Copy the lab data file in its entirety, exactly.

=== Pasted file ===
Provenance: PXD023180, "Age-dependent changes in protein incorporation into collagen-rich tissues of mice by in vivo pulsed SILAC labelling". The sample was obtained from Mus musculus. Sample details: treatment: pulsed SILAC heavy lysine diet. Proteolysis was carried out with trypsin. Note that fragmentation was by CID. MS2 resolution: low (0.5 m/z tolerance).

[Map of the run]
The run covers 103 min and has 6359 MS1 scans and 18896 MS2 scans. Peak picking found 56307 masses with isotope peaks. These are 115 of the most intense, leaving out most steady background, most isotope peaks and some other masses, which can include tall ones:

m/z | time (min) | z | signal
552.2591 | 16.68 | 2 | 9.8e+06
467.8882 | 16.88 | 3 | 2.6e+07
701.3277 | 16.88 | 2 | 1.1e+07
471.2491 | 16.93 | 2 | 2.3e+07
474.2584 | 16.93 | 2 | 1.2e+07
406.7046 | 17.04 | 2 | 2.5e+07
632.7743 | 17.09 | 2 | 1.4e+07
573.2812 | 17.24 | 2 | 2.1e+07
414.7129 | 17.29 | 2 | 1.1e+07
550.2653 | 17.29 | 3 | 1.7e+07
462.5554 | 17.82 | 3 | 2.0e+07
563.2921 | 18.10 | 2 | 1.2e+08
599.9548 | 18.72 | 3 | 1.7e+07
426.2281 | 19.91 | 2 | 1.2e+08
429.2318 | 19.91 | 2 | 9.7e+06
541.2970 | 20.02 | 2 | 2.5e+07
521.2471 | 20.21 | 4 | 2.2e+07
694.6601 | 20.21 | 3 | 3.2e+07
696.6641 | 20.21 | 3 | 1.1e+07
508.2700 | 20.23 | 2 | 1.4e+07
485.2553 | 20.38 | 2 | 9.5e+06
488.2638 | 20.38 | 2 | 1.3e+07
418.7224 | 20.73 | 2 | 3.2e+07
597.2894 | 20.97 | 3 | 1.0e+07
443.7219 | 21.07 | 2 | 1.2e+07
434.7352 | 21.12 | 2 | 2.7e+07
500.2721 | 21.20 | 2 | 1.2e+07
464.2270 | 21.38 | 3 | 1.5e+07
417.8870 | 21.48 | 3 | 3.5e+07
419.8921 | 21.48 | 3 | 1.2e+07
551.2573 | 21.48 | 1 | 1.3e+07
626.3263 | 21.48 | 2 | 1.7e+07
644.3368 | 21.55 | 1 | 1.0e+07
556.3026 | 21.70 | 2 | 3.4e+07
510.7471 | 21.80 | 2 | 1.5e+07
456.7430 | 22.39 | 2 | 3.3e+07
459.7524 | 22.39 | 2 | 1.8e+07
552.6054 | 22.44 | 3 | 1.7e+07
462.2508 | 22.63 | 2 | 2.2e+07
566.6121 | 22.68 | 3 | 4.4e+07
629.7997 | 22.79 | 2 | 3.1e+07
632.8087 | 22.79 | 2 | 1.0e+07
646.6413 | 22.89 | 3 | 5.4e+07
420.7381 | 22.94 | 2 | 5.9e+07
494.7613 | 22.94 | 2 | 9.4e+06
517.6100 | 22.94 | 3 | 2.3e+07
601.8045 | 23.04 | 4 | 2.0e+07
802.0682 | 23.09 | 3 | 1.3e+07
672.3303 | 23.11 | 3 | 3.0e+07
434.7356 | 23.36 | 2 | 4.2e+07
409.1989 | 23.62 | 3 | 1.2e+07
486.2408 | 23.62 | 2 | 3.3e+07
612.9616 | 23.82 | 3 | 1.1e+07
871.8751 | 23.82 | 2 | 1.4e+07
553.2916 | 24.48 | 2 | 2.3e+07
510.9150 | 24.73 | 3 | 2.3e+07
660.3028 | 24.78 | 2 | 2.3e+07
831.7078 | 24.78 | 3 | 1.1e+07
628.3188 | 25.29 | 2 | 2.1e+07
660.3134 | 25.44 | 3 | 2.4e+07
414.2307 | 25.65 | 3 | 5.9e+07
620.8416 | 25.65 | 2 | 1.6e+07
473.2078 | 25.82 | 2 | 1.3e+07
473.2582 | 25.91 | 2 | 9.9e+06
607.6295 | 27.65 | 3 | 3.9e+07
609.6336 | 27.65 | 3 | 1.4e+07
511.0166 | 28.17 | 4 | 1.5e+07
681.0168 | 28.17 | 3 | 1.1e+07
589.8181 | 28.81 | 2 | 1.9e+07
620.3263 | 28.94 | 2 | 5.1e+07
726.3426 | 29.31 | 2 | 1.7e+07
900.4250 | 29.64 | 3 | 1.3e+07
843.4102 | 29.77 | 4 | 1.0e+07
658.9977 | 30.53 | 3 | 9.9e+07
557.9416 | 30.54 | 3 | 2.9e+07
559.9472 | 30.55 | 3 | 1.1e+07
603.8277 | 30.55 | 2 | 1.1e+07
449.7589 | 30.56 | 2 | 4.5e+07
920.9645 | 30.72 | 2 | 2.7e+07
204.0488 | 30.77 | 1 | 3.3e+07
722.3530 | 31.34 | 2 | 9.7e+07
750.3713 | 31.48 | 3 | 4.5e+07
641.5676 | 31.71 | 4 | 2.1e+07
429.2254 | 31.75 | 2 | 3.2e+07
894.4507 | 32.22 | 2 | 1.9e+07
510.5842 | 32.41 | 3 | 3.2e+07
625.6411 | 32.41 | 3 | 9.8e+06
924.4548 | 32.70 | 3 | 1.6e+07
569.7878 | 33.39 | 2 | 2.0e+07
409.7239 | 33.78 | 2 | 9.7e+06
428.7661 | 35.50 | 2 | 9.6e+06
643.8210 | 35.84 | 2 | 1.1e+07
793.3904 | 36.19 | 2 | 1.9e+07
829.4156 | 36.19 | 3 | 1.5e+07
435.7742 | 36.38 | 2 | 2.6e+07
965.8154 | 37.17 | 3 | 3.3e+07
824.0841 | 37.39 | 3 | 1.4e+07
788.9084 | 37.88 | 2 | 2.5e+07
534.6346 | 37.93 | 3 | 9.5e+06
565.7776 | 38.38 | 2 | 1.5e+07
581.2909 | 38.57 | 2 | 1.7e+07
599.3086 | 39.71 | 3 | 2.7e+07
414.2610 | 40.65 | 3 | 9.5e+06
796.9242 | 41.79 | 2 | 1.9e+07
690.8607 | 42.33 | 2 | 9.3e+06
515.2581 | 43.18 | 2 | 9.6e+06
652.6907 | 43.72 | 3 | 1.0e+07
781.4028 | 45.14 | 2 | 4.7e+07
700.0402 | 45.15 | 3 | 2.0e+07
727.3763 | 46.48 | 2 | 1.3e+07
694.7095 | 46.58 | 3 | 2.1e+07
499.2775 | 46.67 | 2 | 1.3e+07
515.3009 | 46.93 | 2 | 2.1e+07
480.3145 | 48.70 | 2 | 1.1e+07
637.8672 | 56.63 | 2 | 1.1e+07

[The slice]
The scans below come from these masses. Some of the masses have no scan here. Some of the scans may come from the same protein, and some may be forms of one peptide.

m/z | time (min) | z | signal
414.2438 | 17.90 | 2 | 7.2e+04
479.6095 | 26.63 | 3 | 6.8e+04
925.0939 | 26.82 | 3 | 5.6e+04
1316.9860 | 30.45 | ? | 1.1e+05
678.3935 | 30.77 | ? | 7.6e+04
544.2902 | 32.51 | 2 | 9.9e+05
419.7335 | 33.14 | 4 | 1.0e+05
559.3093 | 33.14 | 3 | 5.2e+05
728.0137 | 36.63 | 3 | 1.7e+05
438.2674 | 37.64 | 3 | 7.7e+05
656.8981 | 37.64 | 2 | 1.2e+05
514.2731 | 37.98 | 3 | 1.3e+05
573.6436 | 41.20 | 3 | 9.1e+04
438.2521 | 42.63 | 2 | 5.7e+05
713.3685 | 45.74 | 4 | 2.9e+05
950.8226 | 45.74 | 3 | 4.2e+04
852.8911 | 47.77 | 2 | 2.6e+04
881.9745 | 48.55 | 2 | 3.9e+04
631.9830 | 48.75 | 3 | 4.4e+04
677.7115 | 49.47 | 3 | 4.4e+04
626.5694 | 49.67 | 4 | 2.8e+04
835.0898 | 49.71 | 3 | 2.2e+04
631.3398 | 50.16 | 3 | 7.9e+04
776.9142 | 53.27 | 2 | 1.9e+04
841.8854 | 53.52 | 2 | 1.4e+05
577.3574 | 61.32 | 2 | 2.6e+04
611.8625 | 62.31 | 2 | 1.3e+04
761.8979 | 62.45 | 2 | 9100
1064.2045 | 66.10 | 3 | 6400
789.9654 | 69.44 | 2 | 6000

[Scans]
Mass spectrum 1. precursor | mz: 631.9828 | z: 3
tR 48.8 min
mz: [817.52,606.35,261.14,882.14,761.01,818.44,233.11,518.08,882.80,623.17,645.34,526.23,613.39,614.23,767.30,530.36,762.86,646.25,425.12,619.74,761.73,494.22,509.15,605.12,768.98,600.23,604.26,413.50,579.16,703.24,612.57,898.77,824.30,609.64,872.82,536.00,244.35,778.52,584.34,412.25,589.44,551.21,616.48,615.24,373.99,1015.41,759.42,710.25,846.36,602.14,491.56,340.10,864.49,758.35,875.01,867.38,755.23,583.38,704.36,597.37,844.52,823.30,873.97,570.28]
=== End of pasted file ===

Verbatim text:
Provenance: PXD023180, "Age-dependent changes in protein incorporation into collagen-rich tissues of mice by in vivo pulsed SILAC labelling". The sample was obtained from Mus musculus. Sample details: treatment: pulsed SILAC heavy lysine diet. Proteolysis was carried out with trypsin. Note that fragmentation was by CID. MS2 resolution: low (0.5 m/z tolerance).

[Map of the run]
The run covers 103 min and has 6359 MS1 scans and 18896 MS2 scans. Peak picking found 56307 masses with isotope peaks. These are 115 of the most intense, leaving out most steady background, most isotope peaks and some other masses, which can include tall ones:

m/z | time (min) | z | signal
552.2591 | 16.68 | 2 | 9.8e+06
467.8882 | 16.88 | 3 | 2.6e+07
701.3277 | 16.88 | 2 | 1.1e+07
471.2491 | 16.93 | 2 | 2.3e+07
474.2584 | 16.93 | 2 | 1.2e+07
406.7046 | 17.04 | 2 | 2.5e+07
632.7743 | 17.09 | 2 | 1.4e+07
573.2812 | 17.24 | 2 | 2.1e+07
414.7129 | 17.29 | 2 | 1.1e+07
550.2653 | 17.29 | 3 | 1.7e+07
462.5554 | 17.82 | 3 | 2.0e+07
563.2921 | 18.10 | 2 | 1.2e+08
599.9548 | 18.72 | 3 | 1.7e+07
426.2281 | 19.91 | 2 | 1.2e+08
429.2318 | 19.91 | 2 | 9.7e+06
541.2970 | 20.02 | 2 | 2.5e+07
521.2471 | 20.21 | 4 | 2.2e+07
694.6601 | 20.21 | 3 | 3.2e+07
696.6641 | 20.21 | 3 | 1.1e+07
508.2700 | 20.23 | 2 | 1.4e+07
485.2553 | 20.38 | 2 | 9.5e+06
488.2638 | 20.38 | 2 | 1.3e+07
418.7224 | 20.73 | 2 | 3.2e+07
597.2894 | 20.97 | 3 | 1.0e+07
443.7219 | 21.07 | 2 | 1.2e+07
434.7352 | 21.12 | 2 | 2.7e+07
500.2721 | 21.20 | 2 | 1.2e+07
464.2270 | 21.38 | 3 | 1.5e+07
417.8870 | 21.48 | 3 | 3.5e+07
419.8921 | 21.48 | 3 | 1.2e+07
551.2573 | 21.48 | 1 | 1.3e+07
626.3263 | 21.48 | 2 | 1.7e+07
644.3368 | 21.55 | 1 | 1.0e+07
556.3026 | 21.70 | 2 | 3.4e+07
510.7471 | 21.80 | 2 | 1.5e+07
456.7430 | 22.39 | 2 | 3.3e+07
459.7524 | 22.39 | 2 | 1.8e+07
552.6054 | 22.44 | 3 | 1.7e+07
462.2508 | 22.63 | 2 | 2.2e+07
566.6121 | 22.68 | 3 | 4.4e+07
629.7997 | 22.79 | 2 | 3.1e+07
632.8087 | 22.79 | 2 | 1.0e+07
646.6413 | 22.89 | 3 | 5.4e+07
420.7381 | 22.94 | 2 | 5.9e+07
494.7613 | 22.94 | 2 | 9.4e+06
517.6100 | 22.94 | 3 | 2.3e+07
601.8045 | 23.04 | 4 | 2.0e+07
802.0682 | 23.09 | 3 | 1.3e+07
672.3303 | 23.11 | 3 | 3.0e+07
434.7356 | 23.36 | 2 | 4.2e+07
409.1989 | 23.62 | 3 | 1.2e+07
486.2408 | 23.62 | 2 | 3.3e+07
612.9616 | 23.82 | 3 | 1.1e+07
871.8751 | 23.82 | 2 | 1.4e+07
553.2916 | 24.48 | 2 | 2.3e+07
510.9150 | 24.73 | 3 | 2.3e+07
660.3028 | 24.78 | 2 | 2.3e+07
831.7078 | 24.78 | 3 | 1.1e+07
628.3188 | 25.29 | 2 | 2.1e+07
660.3134 | 25.44 | 3 | 2.4e+07
414.2307 | 25.65 | 3 | 5.9e+07
620.8416 | 25.65 | 2 | 1.6e+07
473.2078 | 25.82 | 2 | 1.3e+07
473.2582 | 25.91 | 2 | 9.9e+06
607.6295 | 27.65 | 3 | 3.9e+07
609.6336 | 27.65 | 3 | 1.4e+07
511.0166 | 28.17 | 4 | 1.5e+07
681.0168 | 28.17 | 3 | 1.1e+07
589.8181 | 28.81 | 2 | 1.9e+07
620.3263 | 28.94 | 2 | 5.1e+07
726.3426 | 29.31 | 2 | 1.7e+07
900.4250 | 29.64 | 3 | 1.3e+07
843.4102 | 29.77 | 4 | 1.0e+07
658.9977 | 30.53 | 3 | 9.9e+07
557.9416 | 30.54 | 3 | 2.9e+07
559.9472 | 30.55 | 3 | 1.1e+07
603.8277 | 30.55 | 2 | 1.1e+07
449.7589 | 30.56 | 2 | 4.5e+07
920.9645 | 30.72 | 2 | 2.7e+07
204.0488 | 30.77 | 1 | 3.3e+07
722.3530 | 31.34 | 2 | 9.7e+07
750.3713 | 31.48 | 3 | 4.5e+07
641.5676 | 31.71 | 4 | 2.1e+07
429.2254 | 31.75 | 2 | 3.2e+07
894.4507 | 32.22 | 2 | 1.9e+07
510.5842 | 32.41 | 3 | 3.2e+07
625.6411 | 32.41 | 3 | 9.8e+06
924.4548 | 32.70 | 3 | 1.6e+07
569.7878 | 33.39 | 2 | 2.0e+07
409.7239 | 33.78 | 2 | 9.7e+06
428.7661 | 35.50 | 2 | 9.6e+06
643.8210 | 35.84 | 2 | 1.1e+07
793.3904 | 36.19 | 2 | 1.9e+07
829.4156 | 36.19 | 3 | 1.5e+07
435.7742 | 36.38 | 2 | 2.6e+07
965.8154 | 37.17 | 3 | 3.3e+07
824.0841 | 37.39 | 3 | 1.4e+07
788.9084 | 37.88 | 2 | 2.5e+07
534.6346 | 37.93 | 3 | 9.5e+06
565.7776 | 38.38 | 2 | 1.5e+07
581.2909 | 38.57 | 2 | 1.7e+07
599.3086 | 39.71 | 3 | 2.7e+07
414.2610 | 40.65 | 3 | 9.5e+06
796.9242 | 41.79 | 2 | 1.9e+07
690.8607 | 42.33 | 2 | 9.3e+06
515.2581 | 43.18 | 2 | 9.6e+06
652.6907 | 43.72 | 3 | 1.0e+07
781.4028 | 45.14 | 2 | 4.7e+07
700.0402 | 45.15 | 3 | 2.0e+07
727.3763 | 46.48 | 2 | 1.3e+07
694.7095 | 46.58 | 3 | 2.1e+07
499.2775 | 46.67 | 2 | 1.3e+07
515.3009 | 46.93 | 2 | 2.1e+07
480.3145 | 48.70 | 2 | 1.1e+07
637.8672 | 56.63 | 2 | 1.1e+07

[The slice]
The scans below come from these masses. Some of the masses have no scan here. Some of the scans may come from the same protein, and some may be forms of one peptide.

m/z | time (min) | z | signal
414.2438 | 17.90 | 2 | 7.2e+04
479.6095 | 26.63 | 3 | 6.8e+04
925.0939 | 26.82 | 3 | 5.6e+04
1316.9860 | 30.45 | ? | 1.1e+05
678.3935 | 30.77 | ? | 7.6e+04
544.2902 | 32.51 | 2 | 9.9e+05
419.7335 | 33.14 | 4 | 1.0e+05
559.3093 | 33.14 | 3 | 5.2e+05
728.0137 | 36.63 | 3 | 1.7e+05
438.2674 | 37.64 | 3 | 7.7e+05
656.8981 | 37.64 | 2 | 1.2e+05
514.2731 | 37.98 | 3 | 1.3e+05
573.6436 | 41.20 | 3 | 9.1e+04
438.2521 | 42.63 | 2 | 5.7e+05
713.3685 | 45.74 | 4 | 2.9e+05
950.8226 | 45.74 | 3 | 4.2e+04
852.8911 | 47.77 | 2 | 2.6e+04
881.9745 | 48.55 | 2 | 3.9e+04
631.9830 | 48.75 | 3 | 4.4e+04
677.7115 | 49.47 | 3 | 4.4e+04
626.5694 | 49.67 | 4 | 2.8e+04
835.0898 | 49.71 | 3 | 2.2e+04
631.3398 | 50.16 | 3 | 7.9e+04
776.9142 | 53.27 | 2 | 1.9e+04
841.8854 | 53.52 | 2 | 1.4e+05
577.3574 | 61.32 | 2 | 2.6e+04
611.8625 | 62.31 | 2 | 1.3e+04
761.8979 | 62.45 | 2 | 9100
1064.2045 | 66.10 | 3 | 6400
789.9654 | 69.44 | 2 | 6000

[Scans]
Mass spectrum 1. precursor | mz: 631.9828 | z: 3
tR 48.8 min
mz: [817.52,606.35,261.14,882.14,761.01,818.44,233.11,518.08,882.80,623.17,645.34,526.23,613.39,614.23,767.30,530.36,762.86,646.25,425.12,619.74,761.73,494.22,509.15,605.12,768.98,600.23,604.26,413.50,579.16,703.24,612.57,898.77,824.30,609.64,872.82,536.00,244.35,778.52,584.34,412.25,589.44,551.21,616.48,615.24,373.99,1015.41,759.42,710.25,846.36,602.14,491.56,340.10,864.49,758.35,875.01,867.38,755.23,583.38,704.36,597.37,844.52,823.30,873.97,570.28]